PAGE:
There’s something to be said about being too productive, which my WorkAwesome colleague, Mark Garrison, alluded to in a recent article, I’d say that the old adage “less is more” is the best practical approach to any workplace situation. We’ve all heard the quality usurps quantity time and tie again, yet it seems as if we’re always trying to do more…better. The problem is, you can’t do “more” better if you first don’t learn to do “less” best. The practice of doing more stuff adequately is classic underachievement. You take on so much and even if you manage to pull it off and appease your superiors you know deep down that you’re capable of much better.
“You can fool some of the people all of the time, and all of the people some of the time, but you can not fool all of the people all of the time.” – Abraham Lincoln
Here are some of the things you can do to ensure you never become an overachiever. Bear in mind that some of these you can do to a point where you never become an achiever, period.
Shift Priorities. Constantly.
Priorities can and will shift from time to time and it’s either us or someone working with us that does the shifting. Rarely, however, is it anyone but ourselves that shifts them on a regular basis, allowing little time to focus on anything. So if you want to ensure that you’ll end up rushing around near deadlines, causing yourself undue stress and giving yourself a headache instead of a “head break” then write down each of your priorities and put them in a hat. Every hour draw one from the hat to find out what your top priority should be, and repeat this process until your work day is done…which (bonus!) could make for very long days as well.
Check your email. Constantly.
Since email will flow into your inbox throughout your day, make sure you check it at least every 5 minutes. Ideally you should check it every 2 minutes, but this will generally apply only if you end up drawing “Check Email” from the aforementioned “Priorities Hat.” As you’re checking your email, isolate any tasks that seem rather long and let them sit in your inbox. Do the same with anything that will take little time to accomplish. Review these items when you next check your email to see if they match your current top priority and set out to do them – but only if you feel you have enough time to get it done. If not, wait until it comes up again and resume your quest for accomplishment!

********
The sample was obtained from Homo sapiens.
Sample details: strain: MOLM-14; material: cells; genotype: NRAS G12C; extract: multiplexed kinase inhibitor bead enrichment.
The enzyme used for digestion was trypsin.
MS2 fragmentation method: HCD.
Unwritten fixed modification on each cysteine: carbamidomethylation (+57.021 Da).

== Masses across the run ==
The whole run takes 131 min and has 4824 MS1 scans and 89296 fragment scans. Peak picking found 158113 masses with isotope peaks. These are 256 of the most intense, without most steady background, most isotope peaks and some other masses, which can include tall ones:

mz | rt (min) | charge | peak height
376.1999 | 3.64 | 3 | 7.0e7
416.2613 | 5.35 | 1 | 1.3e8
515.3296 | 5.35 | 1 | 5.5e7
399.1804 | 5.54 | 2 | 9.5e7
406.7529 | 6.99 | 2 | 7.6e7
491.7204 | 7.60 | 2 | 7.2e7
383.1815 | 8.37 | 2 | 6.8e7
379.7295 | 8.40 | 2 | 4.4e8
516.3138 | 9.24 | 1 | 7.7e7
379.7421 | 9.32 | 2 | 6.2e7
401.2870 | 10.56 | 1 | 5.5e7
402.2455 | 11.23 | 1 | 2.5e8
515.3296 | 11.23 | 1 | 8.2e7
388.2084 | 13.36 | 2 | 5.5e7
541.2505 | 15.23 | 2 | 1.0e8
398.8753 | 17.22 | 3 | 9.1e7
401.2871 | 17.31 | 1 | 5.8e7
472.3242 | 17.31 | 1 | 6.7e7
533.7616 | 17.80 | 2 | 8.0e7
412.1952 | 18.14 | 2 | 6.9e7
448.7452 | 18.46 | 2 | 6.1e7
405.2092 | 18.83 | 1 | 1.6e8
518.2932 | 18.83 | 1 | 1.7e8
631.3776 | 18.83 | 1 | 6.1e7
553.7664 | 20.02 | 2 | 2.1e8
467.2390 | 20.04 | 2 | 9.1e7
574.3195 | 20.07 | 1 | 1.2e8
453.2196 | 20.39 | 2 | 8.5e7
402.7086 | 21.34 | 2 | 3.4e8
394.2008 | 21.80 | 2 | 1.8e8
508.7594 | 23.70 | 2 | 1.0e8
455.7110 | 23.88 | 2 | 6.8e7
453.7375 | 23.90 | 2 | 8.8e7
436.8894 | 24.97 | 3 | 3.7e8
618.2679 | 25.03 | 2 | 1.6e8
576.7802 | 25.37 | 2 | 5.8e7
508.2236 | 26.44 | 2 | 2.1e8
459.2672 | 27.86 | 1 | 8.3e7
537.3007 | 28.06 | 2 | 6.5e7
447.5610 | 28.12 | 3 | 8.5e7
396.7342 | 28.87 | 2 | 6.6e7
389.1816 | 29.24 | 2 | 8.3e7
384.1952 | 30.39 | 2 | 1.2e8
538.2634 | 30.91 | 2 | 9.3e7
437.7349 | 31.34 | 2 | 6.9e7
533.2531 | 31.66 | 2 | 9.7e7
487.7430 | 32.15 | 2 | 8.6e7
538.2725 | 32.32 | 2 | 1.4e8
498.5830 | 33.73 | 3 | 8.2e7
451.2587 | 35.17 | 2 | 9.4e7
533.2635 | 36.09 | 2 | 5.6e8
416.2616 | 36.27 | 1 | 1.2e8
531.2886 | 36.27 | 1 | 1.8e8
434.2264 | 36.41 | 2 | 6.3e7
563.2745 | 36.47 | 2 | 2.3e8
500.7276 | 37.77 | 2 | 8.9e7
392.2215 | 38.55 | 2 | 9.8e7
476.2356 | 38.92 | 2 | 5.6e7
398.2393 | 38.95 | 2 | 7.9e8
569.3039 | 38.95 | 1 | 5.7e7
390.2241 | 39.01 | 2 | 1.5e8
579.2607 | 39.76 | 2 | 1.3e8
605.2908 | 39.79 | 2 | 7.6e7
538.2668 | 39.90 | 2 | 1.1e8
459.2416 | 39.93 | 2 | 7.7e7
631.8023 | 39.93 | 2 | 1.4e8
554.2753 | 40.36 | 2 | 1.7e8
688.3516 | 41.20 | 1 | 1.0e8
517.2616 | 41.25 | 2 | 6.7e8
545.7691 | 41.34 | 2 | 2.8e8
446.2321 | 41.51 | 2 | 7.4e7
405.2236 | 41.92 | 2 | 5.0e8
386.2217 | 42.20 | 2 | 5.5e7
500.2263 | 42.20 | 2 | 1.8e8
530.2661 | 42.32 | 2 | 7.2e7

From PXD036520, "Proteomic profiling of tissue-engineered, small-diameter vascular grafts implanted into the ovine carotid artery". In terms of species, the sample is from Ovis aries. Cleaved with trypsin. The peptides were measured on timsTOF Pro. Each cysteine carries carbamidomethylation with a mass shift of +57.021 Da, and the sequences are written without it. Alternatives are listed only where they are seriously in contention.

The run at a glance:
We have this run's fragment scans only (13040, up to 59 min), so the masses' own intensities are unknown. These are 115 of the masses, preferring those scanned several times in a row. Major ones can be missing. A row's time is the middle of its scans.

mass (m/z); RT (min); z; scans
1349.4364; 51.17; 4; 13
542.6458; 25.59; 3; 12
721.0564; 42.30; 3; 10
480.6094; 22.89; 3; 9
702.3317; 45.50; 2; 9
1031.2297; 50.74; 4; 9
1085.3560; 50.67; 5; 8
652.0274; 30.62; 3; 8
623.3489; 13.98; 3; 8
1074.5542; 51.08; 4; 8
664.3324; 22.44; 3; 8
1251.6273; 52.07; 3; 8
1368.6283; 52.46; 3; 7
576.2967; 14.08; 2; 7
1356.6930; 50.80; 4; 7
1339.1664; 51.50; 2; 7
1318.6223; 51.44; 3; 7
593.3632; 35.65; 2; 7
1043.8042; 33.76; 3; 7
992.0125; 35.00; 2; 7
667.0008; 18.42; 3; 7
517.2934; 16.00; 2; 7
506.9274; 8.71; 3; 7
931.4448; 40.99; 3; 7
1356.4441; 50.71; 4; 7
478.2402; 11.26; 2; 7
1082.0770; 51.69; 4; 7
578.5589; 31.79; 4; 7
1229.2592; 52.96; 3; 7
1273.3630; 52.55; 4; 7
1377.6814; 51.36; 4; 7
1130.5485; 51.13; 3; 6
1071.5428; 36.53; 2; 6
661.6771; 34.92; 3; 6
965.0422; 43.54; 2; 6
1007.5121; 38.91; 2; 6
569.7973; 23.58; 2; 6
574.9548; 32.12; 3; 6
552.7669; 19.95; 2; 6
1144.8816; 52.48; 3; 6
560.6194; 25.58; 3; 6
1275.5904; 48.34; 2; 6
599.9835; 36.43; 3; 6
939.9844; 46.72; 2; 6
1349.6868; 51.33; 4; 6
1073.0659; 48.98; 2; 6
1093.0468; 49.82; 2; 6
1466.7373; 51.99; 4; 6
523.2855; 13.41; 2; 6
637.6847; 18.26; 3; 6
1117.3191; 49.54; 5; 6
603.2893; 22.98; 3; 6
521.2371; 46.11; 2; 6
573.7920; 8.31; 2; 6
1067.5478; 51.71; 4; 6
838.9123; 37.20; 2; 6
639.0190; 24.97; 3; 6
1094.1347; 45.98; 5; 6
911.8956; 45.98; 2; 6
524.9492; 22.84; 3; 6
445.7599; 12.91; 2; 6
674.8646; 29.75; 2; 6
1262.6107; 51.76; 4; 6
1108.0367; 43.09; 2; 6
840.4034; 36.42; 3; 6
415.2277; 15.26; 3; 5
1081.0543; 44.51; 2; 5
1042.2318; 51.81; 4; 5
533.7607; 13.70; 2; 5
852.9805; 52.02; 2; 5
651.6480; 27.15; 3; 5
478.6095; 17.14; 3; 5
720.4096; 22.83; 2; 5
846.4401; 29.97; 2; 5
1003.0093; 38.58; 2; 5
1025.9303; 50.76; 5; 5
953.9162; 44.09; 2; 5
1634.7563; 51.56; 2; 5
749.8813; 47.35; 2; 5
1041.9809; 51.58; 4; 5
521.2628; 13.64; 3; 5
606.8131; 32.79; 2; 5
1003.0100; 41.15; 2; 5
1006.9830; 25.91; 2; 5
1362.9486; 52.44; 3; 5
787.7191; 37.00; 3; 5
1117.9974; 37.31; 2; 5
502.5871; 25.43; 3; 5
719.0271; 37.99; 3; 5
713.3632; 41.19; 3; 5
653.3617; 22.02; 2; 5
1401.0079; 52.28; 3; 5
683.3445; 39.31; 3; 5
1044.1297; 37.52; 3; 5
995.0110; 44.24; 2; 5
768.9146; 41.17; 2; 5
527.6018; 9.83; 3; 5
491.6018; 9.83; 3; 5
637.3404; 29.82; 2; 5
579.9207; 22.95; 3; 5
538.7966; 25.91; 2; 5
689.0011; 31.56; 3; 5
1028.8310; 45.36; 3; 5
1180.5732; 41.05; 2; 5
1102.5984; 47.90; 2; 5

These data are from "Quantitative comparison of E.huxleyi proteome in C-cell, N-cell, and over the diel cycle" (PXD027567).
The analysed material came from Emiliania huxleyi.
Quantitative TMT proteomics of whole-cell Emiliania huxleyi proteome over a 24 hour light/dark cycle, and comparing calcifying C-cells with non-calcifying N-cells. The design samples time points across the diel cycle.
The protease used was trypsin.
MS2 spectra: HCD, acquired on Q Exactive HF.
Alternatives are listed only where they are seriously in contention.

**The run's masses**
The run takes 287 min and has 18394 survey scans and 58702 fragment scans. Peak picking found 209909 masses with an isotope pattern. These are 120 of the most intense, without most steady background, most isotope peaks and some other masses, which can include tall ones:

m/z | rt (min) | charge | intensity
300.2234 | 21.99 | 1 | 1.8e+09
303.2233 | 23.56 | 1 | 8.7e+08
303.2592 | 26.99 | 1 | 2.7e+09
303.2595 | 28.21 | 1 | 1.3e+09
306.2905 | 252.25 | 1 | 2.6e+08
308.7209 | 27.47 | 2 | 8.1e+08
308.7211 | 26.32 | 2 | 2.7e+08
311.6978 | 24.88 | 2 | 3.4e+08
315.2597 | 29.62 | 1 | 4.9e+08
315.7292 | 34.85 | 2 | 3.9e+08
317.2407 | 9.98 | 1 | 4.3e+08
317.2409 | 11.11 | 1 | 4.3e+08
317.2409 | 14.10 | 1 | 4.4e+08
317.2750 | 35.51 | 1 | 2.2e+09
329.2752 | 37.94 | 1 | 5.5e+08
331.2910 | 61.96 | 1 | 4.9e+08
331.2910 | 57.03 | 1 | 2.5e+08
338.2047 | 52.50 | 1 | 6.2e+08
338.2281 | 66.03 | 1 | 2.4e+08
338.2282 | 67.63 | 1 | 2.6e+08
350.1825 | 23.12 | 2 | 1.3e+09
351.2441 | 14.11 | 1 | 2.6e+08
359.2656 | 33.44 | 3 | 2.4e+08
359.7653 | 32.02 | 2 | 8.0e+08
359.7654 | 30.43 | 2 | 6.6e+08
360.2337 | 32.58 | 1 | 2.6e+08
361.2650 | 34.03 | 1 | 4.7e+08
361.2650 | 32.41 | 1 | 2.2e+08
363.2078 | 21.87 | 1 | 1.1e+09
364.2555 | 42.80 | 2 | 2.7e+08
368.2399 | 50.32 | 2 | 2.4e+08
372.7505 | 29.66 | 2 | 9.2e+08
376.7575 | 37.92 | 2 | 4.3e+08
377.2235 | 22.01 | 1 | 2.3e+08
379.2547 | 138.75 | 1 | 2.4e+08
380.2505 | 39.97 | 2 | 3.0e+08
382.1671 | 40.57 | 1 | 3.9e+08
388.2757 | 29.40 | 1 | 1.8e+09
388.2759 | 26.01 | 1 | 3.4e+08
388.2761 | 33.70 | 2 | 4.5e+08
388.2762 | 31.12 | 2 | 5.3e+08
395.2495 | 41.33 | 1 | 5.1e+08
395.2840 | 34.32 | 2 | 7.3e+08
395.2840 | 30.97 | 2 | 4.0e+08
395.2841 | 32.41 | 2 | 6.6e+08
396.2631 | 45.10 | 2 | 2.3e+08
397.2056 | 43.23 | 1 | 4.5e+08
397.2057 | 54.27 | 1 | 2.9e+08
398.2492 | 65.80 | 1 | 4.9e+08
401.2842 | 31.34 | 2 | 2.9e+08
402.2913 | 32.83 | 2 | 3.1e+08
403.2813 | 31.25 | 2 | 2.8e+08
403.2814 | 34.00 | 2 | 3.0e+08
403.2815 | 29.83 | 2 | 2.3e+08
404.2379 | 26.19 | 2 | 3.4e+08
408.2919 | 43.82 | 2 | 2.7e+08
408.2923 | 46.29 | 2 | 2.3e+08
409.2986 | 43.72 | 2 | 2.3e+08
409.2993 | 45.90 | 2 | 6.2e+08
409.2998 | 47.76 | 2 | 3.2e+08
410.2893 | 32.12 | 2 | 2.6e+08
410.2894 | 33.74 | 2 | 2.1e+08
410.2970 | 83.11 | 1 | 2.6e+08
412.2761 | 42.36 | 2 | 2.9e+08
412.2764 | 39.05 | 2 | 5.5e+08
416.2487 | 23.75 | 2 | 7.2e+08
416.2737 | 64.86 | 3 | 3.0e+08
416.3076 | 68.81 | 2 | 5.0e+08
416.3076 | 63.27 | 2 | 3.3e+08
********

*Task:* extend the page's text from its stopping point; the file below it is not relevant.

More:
You’ll need to either have no planner or get too many. Keep things in different spots, too. Rarely bring your planner (if you have one) with you. Update one planner but not the other. Keep an electronic one (preferably one for your computer and one for your mobile device – and try to get one that doesn’t sync between the two versions) and a paper planner. Or two. Then try to balance them all. At once. Have fun with that.
…and if those three are done effectively (which means you’re being ineffective) then you’ll naturally be able to do this…
Call in sick.
The stress will build and you’ll physically start to feel ill. Don’t worry; this is bound to happen when you have no clear focus and are twisting in the wind. Go with it. The additional by-product of this is that by calling in sick you’ll be even further behind than you were before. You may come back recharged from a few days’ rest, but when you go back to your old habits (as outlined above) you’ll be back to classic non-overachievement once more. At least you’ll be consistent, right?
I feel it is important here to point out what you need to avoid doing in order to reach your goal of ultimate “achievelessness.” Make note of these in all of your planners.
- Identify your priorities and focus on them.
- Tackle the little things right away and set aside time for the big things.
- Check your email twice daily and deal with it then.
- Choose a planning tool and stick with it. Don’t muddy the waters.
The most important thing to remember is that overachieving is hard. Everyone is capable of it, no matter your intellect – it is drive and ambition that stokes the fire within. Barely achieving or going “under and below” the call of duty is less difficult. It may also be less fulfilling, but this is where I think one needs to remember that previously mentioned quote from a very wise man:
“Less is more.” – Ludwig Mies van der Rohe
Which is true in this case…more or less.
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